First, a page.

In 2008, in cooperation with WWF and the GoodPlanet foundation, the French company AIR FRANCE launched a program to fight deforestation in Madagascar and invested 5 million euros in protecting more than 500,000 ha of forest. The so-called Holistic Conservation Program for Forest (HCPF) has multiple objectives: protecting endangered forests, replanting and restoring, creating new protected areas, and training local communities in the principles of sustainable management of their living heritage.
The HCPF activities are carried out on 5 WWF sites in moist forest (379,974 ha) and dry forest (126,798 ha). According to the company, this large-scale area represents close to 32 million tonnes of stored carbon that can be preserved by lowering the present rate of deforestation. This should support the AIR FRANCE "Climate Plan" strategy, especially in reducing its C02 emissions.
But the AIR FRANCE Program has been criticized since scientists and some NGOs have revealed latent and visible conflicts in the sites covered by the project.
Slash-and-burn agriculture is forbidden in the HCPF areas. And yet, most of forest people in Madagascar currently depend on clearing forest to establish new agricultural land. Also, they depend on forest products for cooking fuel and construction materials. People living closest to the forest also depend, to varying degrees, on forest products for food, medicine, livestock fodder and pasture.
In Ifotaka, WWF has developed ground patrols and an aerial surveillance. Peasants who practice slash-and-burn are fined: they have to pay 30$ and give a zebu (which costs 150$). This is absolutely ridiculous in a country where average income is around 40$/month. And if they cannot pay, they risk criminal sanction (6 months to 1 year imprisonment). This situation has increased social conflicts in Ifotaka, and according to local communities, there is an atmosphere of denunciations in this area. Some peasants had to stop traditional agriculture and became workers in the Program “Food for Work” supported by World Food Program.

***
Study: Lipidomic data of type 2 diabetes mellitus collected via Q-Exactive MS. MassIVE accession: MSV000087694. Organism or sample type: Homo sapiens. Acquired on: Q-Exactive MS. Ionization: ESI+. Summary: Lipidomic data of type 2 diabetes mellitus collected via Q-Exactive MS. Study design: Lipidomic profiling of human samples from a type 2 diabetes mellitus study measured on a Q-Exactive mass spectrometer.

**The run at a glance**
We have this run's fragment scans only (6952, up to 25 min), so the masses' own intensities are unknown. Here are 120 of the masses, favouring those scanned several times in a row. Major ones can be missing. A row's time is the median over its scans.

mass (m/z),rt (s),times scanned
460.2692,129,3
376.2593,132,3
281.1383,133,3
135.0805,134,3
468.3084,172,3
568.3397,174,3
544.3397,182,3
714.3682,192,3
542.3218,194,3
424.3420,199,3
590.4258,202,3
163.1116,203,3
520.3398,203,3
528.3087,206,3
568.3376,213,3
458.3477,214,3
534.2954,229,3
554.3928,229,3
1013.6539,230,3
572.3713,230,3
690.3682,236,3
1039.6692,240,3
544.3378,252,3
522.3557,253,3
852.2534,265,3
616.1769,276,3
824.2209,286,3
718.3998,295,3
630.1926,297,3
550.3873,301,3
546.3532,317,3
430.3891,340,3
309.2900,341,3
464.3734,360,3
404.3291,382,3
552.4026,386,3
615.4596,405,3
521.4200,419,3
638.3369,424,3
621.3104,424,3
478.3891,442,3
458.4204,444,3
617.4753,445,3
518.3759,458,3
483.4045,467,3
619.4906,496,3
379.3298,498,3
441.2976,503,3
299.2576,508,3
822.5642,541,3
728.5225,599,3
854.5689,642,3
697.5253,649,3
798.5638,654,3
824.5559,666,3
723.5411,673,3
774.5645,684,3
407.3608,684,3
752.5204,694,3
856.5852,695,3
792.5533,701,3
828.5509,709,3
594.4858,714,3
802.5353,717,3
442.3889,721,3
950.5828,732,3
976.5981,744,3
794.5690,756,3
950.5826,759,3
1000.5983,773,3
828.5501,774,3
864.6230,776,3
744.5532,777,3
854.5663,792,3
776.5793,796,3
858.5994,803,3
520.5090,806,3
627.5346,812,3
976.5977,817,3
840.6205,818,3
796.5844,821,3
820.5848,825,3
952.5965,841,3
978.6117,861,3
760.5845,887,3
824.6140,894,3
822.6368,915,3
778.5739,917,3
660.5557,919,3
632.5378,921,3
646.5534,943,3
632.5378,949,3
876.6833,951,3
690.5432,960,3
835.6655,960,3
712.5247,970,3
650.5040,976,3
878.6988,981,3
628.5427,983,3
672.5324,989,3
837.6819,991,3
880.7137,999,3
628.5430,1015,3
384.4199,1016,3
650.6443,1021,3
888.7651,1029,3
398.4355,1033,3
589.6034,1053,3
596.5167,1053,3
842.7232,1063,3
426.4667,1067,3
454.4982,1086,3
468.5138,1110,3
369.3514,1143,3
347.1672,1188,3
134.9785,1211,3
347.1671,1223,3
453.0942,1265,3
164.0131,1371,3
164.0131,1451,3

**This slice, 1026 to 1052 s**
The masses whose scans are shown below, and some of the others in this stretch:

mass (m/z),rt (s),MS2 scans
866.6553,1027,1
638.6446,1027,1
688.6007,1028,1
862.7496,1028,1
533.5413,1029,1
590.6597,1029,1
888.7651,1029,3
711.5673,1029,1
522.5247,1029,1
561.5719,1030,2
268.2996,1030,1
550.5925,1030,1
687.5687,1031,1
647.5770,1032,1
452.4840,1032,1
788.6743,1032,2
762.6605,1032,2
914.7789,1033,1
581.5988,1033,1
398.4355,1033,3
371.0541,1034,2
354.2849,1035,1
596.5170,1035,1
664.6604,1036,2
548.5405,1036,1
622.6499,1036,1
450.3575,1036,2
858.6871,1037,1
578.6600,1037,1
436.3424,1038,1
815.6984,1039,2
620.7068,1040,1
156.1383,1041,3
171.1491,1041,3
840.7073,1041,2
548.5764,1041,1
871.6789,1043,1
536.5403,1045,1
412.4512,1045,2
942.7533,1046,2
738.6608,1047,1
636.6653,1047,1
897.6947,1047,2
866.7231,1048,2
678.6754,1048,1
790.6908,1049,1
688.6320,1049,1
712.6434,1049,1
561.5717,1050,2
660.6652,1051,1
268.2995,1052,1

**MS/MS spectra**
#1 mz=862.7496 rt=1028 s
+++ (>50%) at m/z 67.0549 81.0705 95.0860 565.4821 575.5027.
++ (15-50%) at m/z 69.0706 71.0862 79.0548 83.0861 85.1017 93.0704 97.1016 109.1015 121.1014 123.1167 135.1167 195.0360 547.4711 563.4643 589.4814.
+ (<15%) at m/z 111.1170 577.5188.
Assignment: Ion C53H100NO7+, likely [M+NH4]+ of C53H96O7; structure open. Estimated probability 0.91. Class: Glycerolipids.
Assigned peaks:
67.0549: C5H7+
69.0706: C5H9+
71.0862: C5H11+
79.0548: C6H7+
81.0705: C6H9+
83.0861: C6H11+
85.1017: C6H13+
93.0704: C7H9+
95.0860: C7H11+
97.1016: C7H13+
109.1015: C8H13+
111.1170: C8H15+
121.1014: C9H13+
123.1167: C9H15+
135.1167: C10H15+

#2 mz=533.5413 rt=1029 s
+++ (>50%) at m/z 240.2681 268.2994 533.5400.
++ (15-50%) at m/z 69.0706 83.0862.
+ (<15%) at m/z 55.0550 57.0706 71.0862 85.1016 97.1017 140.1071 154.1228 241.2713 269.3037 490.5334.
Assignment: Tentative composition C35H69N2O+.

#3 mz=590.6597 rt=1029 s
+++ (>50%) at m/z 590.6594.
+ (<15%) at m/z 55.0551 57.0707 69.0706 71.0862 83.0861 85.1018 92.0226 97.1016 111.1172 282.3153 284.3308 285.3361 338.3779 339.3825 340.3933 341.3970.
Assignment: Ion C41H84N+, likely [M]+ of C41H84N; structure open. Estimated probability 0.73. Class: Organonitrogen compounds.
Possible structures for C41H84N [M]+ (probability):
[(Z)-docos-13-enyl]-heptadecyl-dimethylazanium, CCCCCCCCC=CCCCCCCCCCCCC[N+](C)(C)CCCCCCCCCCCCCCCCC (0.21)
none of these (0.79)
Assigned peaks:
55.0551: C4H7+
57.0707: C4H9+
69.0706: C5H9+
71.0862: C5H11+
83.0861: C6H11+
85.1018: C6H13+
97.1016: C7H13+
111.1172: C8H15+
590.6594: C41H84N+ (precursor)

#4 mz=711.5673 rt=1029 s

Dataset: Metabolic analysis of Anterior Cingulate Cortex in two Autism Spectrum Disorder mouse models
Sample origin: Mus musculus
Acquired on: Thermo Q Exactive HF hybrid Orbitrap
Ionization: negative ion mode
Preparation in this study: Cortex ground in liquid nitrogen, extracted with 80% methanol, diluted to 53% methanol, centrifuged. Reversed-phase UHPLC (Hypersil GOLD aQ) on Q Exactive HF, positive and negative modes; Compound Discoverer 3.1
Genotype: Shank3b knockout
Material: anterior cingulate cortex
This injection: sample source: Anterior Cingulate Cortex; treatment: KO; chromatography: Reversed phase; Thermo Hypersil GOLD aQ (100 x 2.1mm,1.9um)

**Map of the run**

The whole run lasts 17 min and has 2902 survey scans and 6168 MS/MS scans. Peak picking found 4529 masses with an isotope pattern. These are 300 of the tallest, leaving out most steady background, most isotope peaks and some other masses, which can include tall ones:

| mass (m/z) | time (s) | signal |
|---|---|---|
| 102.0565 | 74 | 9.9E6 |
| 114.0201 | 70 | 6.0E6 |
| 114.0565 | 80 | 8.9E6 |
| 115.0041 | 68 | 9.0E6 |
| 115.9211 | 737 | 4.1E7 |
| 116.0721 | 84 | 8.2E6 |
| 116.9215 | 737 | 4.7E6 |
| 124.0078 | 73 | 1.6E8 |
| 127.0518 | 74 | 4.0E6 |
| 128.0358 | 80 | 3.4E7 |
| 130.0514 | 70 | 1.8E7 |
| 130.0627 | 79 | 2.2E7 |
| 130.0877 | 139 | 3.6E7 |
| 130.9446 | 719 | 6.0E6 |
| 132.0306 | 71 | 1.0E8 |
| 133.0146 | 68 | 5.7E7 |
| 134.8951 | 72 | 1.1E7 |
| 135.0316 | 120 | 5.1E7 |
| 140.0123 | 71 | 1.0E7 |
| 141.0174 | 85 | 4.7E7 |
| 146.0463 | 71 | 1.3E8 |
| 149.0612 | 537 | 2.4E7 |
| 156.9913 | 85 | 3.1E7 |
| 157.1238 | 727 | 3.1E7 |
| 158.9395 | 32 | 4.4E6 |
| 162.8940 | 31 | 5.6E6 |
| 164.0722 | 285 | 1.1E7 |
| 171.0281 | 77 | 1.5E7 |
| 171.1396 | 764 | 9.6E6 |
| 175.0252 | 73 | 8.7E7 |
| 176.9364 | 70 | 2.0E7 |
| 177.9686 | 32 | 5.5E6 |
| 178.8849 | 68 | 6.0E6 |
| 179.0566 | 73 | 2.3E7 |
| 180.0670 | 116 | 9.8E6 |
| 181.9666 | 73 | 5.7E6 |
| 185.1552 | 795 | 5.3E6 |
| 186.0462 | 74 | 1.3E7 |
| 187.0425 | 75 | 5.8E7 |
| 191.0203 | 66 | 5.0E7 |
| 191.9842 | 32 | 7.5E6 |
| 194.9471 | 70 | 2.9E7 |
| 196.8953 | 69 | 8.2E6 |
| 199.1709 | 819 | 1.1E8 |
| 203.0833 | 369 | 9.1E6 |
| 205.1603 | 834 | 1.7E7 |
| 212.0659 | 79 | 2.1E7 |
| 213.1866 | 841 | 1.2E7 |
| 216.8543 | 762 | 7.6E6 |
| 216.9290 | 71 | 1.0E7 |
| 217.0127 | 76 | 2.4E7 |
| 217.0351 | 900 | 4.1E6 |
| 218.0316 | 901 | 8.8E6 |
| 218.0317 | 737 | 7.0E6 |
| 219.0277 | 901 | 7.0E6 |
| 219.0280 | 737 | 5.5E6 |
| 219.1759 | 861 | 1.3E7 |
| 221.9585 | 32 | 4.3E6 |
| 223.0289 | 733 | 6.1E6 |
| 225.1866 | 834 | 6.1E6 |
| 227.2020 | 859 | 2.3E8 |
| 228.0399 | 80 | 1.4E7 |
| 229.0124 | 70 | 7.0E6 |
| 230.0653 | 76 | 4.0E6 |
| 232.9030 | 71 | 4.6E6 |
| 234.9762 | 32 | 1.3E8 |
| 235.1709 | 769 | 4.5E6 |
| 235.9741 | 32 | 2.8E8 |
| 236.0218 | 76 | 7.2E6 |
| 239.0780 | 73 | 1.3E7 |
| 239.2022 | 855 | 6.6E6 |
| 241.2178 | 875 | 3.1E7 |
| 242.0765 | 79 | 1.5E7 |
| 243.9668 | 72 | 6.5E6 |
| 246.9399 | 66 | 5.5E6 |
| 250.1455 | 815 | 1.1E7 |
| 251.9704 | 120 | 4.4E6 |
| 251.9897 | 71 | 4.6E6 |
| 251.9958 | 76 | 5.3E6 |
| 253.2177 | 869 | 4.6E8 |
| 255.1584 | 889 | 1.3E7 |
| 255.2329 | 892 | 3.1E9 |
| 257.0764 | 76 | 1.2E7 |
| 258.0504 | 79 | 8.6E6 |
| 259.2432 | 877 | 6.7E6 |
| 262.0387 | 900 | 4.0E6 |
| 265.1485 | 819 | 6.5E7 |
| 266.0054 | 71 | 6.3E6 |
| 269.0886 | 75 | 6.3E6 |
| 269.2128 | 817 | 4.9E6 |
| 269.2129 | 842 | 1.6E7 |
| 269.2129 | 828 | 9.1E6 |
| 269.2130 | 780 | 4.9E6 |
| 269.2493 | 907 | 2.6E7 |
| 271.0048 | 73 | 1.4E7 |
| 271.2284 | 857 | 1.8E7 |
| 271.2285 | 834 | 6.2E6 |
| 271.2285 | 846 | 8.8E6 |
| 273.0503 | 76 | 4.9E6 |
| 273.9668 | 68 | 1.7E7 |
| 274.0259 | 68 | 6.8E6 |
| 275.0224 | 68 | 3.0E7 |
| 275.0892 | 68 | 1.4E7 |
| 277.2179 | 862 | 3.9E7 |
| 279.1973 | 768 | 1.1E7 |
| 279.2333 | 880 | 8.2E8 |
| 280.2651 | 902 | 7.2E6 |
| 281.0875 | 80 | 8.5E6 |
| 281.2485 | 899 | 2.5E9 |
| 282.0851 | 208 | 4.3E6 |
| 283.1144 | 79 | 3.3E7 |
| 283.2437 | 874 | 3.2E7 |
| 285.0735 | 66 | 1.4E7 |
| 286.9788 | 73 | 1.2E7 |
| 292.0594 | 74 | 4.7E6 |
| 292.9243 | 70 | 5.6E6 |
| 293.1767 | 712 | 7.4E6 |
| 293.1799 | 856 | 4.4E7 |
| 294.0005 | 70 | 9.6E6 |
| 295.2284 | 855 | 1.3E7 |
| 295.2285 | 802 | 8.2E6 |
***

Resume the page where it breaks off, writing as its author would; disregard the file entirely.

International EJOs like Friends of the Earth and investigative journalists from BASTA! consider it as a human rights issue. They are concerned about the future of forest people in this region. Some local civil society organisations thought the AIR FRANCE carbon offset would benefit local communities. This is a problem of unequal distribution of costs and benefits of conservation. The high costs of verification of carbon storage are also an issue, these are "transaction costs" that benefit expert companies but detract from revenue that could go to local people.
Those opposing the project in Amis de la Terre, France, state: "The development of the HCPF takes away entire forest areas from local populations, displaced and that see their means of subsistence reduced. So that a small minority can continue to pollute the planet, we require the world's poorest people to change their way of life: forests and land are no longer natural areas but have become stocks of carbon that must be protected. Worse, to keep an eye on fraudsters, a forest police has been set up: its mission is to track down villagers who clear patches of forest to grow food to feed themselves. Anybody caught in the act risks a heavy fine. If the individual is unable to pay, they are sent to prison.
And as if patrols on the ground were not enough, aeroplanes fly above the villages to keep a better eye on them!"